Phil Querin Q&A: Roaches and You!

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July 27, 2013

Question: Community owner owns a home and discovers that the home is infested with roaches. The community owner blames the resident and hires an exterminator. Can the exterminator enter the house? What kind of notice would be required? Can the landlord force the resident to pay for the extermination?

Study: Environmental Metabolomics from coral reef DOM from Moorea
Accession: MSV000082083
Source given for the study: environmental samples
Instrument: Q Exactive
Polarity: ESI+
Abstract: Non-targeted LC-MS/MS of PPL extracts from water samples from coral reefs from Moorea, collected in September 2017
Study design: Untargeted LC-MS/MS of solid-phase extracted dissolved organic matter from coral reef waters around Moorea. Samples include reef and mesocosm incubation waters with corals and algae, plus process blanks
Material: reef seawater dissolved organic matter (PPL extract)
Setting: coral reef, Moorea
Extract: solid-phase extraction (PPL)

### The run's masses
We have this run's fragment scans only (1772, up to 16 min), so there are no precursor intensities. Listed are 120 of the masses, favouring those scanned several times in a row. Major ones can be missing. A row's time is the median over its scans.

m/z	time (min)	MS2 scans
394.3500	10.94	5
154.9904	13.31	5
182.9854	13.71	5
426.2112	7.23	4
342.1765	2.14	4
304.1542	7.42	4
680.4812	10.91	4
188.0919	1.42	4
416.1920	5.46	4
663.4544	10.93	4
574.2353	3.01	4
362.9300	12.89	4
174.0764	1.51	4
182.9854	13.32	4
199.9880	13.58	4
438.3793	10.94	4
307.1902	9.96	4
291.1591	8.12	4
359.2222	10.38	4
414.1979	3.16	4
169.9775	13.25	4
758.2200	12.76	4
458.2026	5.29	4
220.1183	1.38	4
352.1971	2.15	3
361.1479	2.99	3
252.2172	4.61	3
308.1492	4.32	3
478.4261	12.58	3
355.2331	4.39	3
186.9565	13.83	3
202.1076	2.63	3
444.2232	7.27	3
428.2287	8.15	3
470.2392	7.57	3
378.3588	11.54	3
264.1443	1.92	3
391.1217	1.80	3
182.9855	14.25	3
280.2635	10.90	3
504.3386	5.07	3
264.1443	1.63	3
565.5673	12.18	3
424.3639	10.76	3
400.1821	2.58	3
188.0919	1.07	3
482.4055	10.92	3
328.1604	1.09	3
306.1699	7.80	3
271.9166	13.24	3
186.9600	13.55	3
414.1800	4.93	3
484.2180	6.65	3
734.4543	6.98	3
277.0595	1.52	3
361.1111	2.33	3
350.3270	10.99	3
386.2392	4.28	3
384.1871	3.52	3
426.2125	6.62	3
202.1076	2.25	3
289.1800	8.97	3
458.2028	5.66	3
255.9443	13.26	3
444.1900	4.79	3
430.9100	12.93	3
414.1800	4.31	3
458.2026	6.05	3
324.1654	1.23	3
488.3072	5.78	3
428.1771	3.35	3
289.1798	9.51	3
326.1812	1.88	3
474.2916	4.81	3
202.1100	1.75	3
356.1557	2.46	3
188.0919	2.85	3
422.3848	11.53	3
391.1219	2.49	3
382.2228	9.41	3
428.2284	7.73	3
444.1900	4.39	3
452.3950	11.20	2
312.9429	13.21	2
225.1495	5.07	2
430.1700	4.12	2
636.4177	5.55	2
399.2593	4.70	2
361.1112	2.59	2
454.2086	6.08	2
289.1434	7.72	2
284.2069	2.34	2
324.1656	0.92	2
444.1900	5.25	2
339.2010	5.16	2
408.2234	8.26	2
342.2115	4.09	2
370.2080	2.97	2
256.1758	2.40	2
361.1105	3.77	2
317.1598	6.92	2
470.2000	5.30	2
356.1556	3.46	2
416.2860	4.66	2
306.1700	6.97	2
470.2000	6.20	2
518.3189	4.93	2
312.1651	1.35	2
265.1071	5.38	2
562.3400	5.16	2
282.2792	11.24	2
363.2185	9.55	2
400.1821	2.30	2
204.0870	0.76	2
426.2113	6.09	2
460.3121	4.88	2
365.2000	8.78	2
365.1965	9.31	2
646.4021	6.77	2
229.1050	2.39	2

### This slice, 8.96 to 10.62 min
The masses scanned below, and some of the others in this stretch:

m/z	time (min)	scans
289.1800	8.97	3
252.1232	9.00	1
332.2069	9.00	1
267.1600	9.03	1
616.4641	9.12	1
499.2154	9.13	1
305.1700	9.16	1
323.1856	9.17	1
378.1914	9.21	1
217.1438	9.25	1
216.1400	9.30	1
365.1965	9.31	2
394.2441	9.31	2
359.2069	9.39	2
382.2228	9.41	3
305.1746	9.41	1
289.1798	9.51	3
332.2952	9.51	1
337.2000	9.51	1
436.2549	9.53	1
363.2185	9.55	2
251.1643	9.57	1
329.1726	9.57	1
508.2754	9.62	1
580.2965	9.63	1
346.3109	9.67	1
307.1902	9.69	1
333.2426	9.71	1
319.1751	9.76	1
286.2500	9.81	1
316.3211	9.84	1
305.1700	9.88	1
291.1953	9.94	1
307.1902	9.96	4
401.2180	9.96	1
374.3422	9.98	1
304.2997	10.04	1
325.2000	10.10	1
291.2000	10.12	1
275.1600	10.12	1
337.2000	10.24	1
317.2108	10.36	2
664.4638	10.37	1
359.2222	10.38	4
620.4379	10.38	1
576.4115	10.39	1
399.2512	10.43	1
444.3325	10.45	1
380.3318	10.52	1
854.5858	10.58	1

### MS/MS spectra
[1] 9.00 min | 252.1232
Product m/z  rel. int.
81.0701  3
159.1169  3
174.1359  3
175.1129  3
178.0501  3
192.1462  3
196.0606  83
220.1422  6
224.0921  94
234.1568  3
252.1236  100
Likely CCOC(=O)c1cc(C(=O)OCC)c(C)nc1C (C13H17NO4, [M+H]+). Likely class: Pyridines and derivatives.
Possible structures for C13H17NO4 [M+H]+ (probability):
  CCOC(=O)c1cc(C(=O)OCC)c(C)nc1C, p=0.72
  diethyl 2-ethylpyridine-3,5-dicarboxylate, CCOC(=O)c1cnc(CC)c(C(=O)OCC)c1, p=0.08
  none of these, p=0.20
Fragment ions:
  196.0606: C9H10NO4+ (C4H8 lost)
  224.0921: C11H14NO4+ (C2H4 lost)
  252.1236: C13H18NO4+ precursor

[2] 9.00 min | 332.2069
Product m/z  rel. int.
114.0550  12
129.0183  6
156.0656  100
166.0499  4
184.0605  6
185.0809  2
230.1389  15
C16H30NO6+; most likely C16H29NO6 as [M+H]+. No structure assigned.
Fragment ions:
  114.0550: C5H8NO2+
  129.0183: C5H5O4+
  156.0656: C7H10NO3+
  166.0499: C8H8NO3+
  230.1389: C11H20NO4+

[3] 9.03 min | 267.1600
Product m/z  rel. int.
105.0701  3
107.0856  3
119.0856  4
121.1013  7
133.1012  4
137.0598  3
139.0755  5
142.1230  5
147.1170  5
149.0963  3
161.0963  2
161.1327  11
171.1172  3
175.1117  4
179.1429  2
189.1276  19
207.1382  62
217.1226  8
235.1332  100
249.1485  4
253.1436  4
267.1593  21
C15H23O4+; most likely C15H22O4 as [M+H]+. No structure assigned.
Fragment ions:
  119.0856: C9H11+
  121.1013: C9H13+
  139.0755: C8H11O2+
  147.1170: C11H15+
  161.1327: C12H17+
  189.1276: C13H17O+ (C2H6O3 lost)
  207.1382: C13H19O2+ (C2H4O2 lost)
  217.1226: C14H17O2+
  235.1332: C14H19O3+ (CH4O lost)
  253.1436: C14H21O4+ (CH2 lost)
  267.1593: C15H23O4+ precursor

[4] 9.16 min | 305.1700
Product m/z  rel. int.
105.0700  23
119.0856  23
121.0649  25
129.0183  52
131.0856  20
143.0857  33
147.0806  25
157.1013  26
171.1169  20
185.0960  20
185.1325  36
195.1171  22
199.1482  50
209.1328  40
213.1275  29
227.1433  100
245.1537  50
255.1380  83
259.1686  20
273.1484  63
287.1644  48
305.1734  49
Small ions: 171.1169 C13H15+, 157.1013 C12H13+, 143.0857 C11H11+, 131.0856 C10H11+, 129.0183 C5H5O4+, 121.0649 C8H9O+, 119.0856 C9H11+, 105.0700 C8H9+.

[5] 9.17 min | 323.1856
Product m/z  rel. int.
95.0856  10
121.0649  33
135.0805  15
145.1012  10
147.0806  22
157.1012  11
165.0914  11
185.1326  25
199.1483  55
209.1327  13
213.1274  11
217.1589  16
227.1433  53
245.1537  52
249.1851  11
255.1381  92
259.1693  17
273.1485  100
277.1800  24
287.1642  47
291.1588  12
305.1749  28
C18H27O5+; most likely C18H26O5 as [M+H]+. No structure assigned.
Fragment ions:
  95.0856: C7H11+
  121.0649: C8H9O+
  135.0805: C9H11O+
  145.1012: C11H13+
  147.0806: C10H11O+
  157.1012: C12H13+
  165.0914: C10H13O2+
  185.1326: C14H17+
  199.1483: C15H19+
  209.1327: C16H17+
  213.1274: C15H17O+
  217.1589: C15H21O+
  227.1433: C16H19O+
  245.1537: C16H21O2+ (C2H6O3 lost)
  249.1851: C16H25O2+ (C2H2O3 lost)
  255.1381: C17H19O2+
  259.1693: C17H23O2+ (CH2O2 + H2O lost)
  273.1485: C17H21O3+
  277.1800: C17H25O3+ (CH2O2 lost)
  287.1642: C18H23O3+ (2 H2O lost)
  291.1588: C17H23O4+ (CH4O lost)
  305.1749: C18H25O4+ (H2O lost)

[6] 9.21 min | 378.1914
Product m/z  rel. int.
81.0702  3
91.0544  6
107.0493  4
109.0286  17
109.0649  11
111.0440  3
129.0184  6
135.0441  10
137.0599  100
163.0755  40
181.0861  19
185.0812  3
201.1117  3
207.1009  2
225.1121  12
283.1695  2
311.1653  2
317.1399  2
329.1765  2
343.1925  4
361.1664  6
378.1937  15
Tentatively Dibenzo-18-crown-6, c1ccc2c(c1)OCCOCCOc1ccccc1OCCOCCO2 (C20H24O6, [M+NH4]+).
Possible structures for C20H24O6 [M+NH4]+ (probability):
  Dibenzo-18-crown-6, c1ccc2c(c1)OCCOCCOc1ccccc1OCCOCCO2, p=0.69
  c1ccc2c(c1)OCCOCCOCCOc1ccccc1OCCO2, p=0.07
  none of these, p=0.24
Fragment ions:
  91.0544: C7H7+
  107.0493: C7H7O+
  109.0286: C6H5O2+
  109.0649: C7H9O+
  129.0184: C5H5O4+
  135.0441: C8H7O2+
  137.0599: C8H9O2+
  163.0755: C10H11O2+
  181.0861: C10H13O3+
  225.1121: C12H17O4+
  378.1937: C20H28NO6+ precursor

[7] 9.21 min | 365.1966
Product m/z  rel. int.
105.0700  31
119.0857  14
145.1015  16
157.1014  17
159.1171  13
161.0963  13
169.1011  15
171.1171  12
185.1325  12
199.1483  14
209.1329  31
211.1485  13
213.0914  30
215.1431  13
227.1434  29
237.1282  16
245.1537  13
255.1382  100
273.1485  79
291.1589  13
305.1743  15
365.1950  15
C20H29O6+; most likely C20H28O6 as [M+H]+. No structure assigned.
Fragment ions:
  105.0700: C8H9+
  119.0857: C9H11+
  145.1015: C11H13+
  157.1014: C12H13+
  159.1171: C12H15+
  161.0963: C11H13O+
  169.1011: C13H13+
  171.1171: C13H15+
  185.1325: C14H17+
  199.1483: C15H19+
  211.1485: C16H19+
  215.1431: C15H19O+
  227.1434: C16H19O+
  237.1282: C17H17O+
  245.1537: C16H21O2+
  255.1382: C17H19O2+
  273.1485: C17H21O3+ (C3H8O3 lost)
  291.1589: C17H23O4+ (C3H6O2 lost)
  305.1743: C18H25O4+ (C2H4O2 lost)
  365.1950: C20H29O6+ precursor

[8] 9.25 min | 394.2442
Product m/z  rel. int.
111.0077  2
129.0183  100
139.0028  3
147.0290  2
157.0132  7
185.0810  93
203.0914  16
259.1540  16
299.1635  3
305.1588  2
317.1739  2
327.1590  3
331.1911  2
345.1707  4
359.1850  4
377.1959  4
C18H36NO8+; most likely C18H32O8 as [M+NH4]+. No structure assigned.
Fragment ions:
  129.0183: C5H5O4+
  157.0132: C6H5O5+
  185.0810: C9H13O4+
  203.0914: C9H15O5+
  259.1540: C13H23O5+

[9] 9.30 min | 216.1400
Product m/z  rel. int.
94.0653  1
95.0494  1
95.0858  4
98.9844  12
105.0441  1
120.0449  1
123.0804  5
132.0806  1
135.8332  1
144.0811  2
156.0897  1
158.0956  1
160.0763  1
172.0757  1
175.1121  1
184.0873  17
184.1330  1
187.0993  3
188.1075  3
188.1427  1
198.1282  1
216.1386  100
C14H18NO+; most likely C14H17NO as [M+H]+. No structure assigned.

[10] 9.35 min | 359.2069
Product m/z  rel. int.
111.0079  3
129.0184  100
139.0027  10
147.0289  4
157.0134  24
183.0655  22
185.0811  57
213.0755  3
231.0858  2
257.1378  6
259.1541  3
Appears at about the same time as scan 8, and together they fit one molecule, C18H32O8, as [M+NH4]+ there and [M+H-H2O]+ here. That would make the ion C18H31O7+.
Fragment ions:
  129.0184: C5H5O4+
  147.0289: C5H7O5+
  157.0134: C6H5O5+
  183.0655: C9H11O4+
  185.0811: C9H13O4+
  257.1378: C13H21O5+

Answer: Since the tenant does not own the home, the answer is found on the general landlord-tenant side of ORS Chapter 90 (as opposed to the manufactured housing side). Here is a summary of the tenant duties under ORS 90.325: • Use the parts of the premises including the living room, bedroom, kitchen, bathroom and dining room in a reasonable manner considering the purposes for which they were designed and intended. • Keep all areas of the premises under control of the tenant in every part as clean, sanitary and free from all accumulations of debris, filth, rubbish, garbage, rodents and vermin, as the condition of the premises permits and to the extent that the tenant is responsible for causing the problem. The tenant shall cooperate to a reasonable extent in assisting the landlord in any reasonable effort to remedy the problem. • Dispose from the dwelling unit all ashes, garbage, rubbish and other waste in a clean, safe and legal manner. With regard to needles, syringes and other infectious waste, as defined in ORS 459.386, the tenant may not dispose of these items by placing them in garbage receptacles or in any other place or manner except as authorized by state and local governmental agencies. • Keep all plumbing fixtures in the dwelling unit or used by the tenant as clean as their condition permits. • Use in a reasonable manner all electrical, plumbing, sanitary, heating, ventilating, air conditioning and other facilities and appliances including elevators in the premises. • Test at least once every six months and replace batteries as needed in any smoke alarm, smoke detector or carbon monoxide alarm provided by the landlord and notify the landlord in writing of any operating deficiencies. • Behave and require other persons on the premises with the consent of the tenant to behave in a manner that will not disturb the peaceful enjoyment of the premises by neighbors. The underscored portion above clearly applies. The next question is the right of access. That is covered in ORS 90.322. The statute is quite long and complicated. Here is a summary of the relevant portions applicable to your situation: • A landlord or, to the extent provided in this section, a landlord’s agent may enter into the tenant’s dwelling unit or any portion of the premises under the tenant’s exclusive control in order to inspect the premises, make necessary or agreed repairs, decorations, alterations or improvements, supply necessary or agreed services, perform agreed yard maintenance or grounds keeping or exhibit the dwelling unit to prospective or actual purchasers, mortgagees, tenants, workers or contractors. The right of access of the landlord or landlord’s agent is limited as follows: • In case of an emergency, a landlord may enter the dwelling unit or any portion of the premises under a tenant’s exclusive control without consent of the tenant, without notice to the tenant and at any time. “Emergency” includes but is not limited to a repair problem that, unless remedied immediately, is likely to cause serious damage to the premises. If a landlord makes an emergency entry in the tenant’s absence, the landlord shall give the tenant actual notice within 24 hours after the entry, and the notice shall include the fact of the entry, the date and time of the entry, the nature of the emergency and the names of the persons who entered. • If the tenant requests repairs or maintenance in writing, the landlord or landlord’s agent, without further notice, may enter upon demand, in the tenant’s absence or without the tenant’s consent, for the purpose of making the requested repairs until the repairs are completed. The tenant’s written request may specify allowable times. Otherwise, the entry must be at a reasonable time. The authorization to enter provided by the tenant’s written request expires after seven days, unless the repairs are in progress and the landlord or landlord’s agent is making a reasonable effort to complete the repairs in a timely manner. If the person entering to do the repairs is not the landlord, upon request of the tenant, the person must show the tenant written evidence from the landlord authorizing that person to act for the landlord in making the repairs. • A landlord may not abuse the right of access or use it to harass the tenant. A tenant may not unreasonably withhold consent from the landlord to enter. • If the tenant refuses to allow lawful access, the landlord may obtain injunctive relief to compel access or may terminate the rental agreement under ORS 90.392 and take possession as provided in ORS 105.105 to 105.168. In addition, the landlord may recover actual damages. You have two choices in this situation: (a) Declare an emergency and enter to remediate the problem, carefully following the provisions of the access statute; (b) Try to secure the tenant’s consent to have an exterminator enter and remediate the problem; (c) Terminate the tenancy and then fix the problem. Note that if you seek consent and the tenant refuses, you cannot then enter under the emergency provisions of the law, since the tenant has already refused access. As for damages, yes you can recover the cost, assuming that the exterminator confirms that this was a tenant caused problem.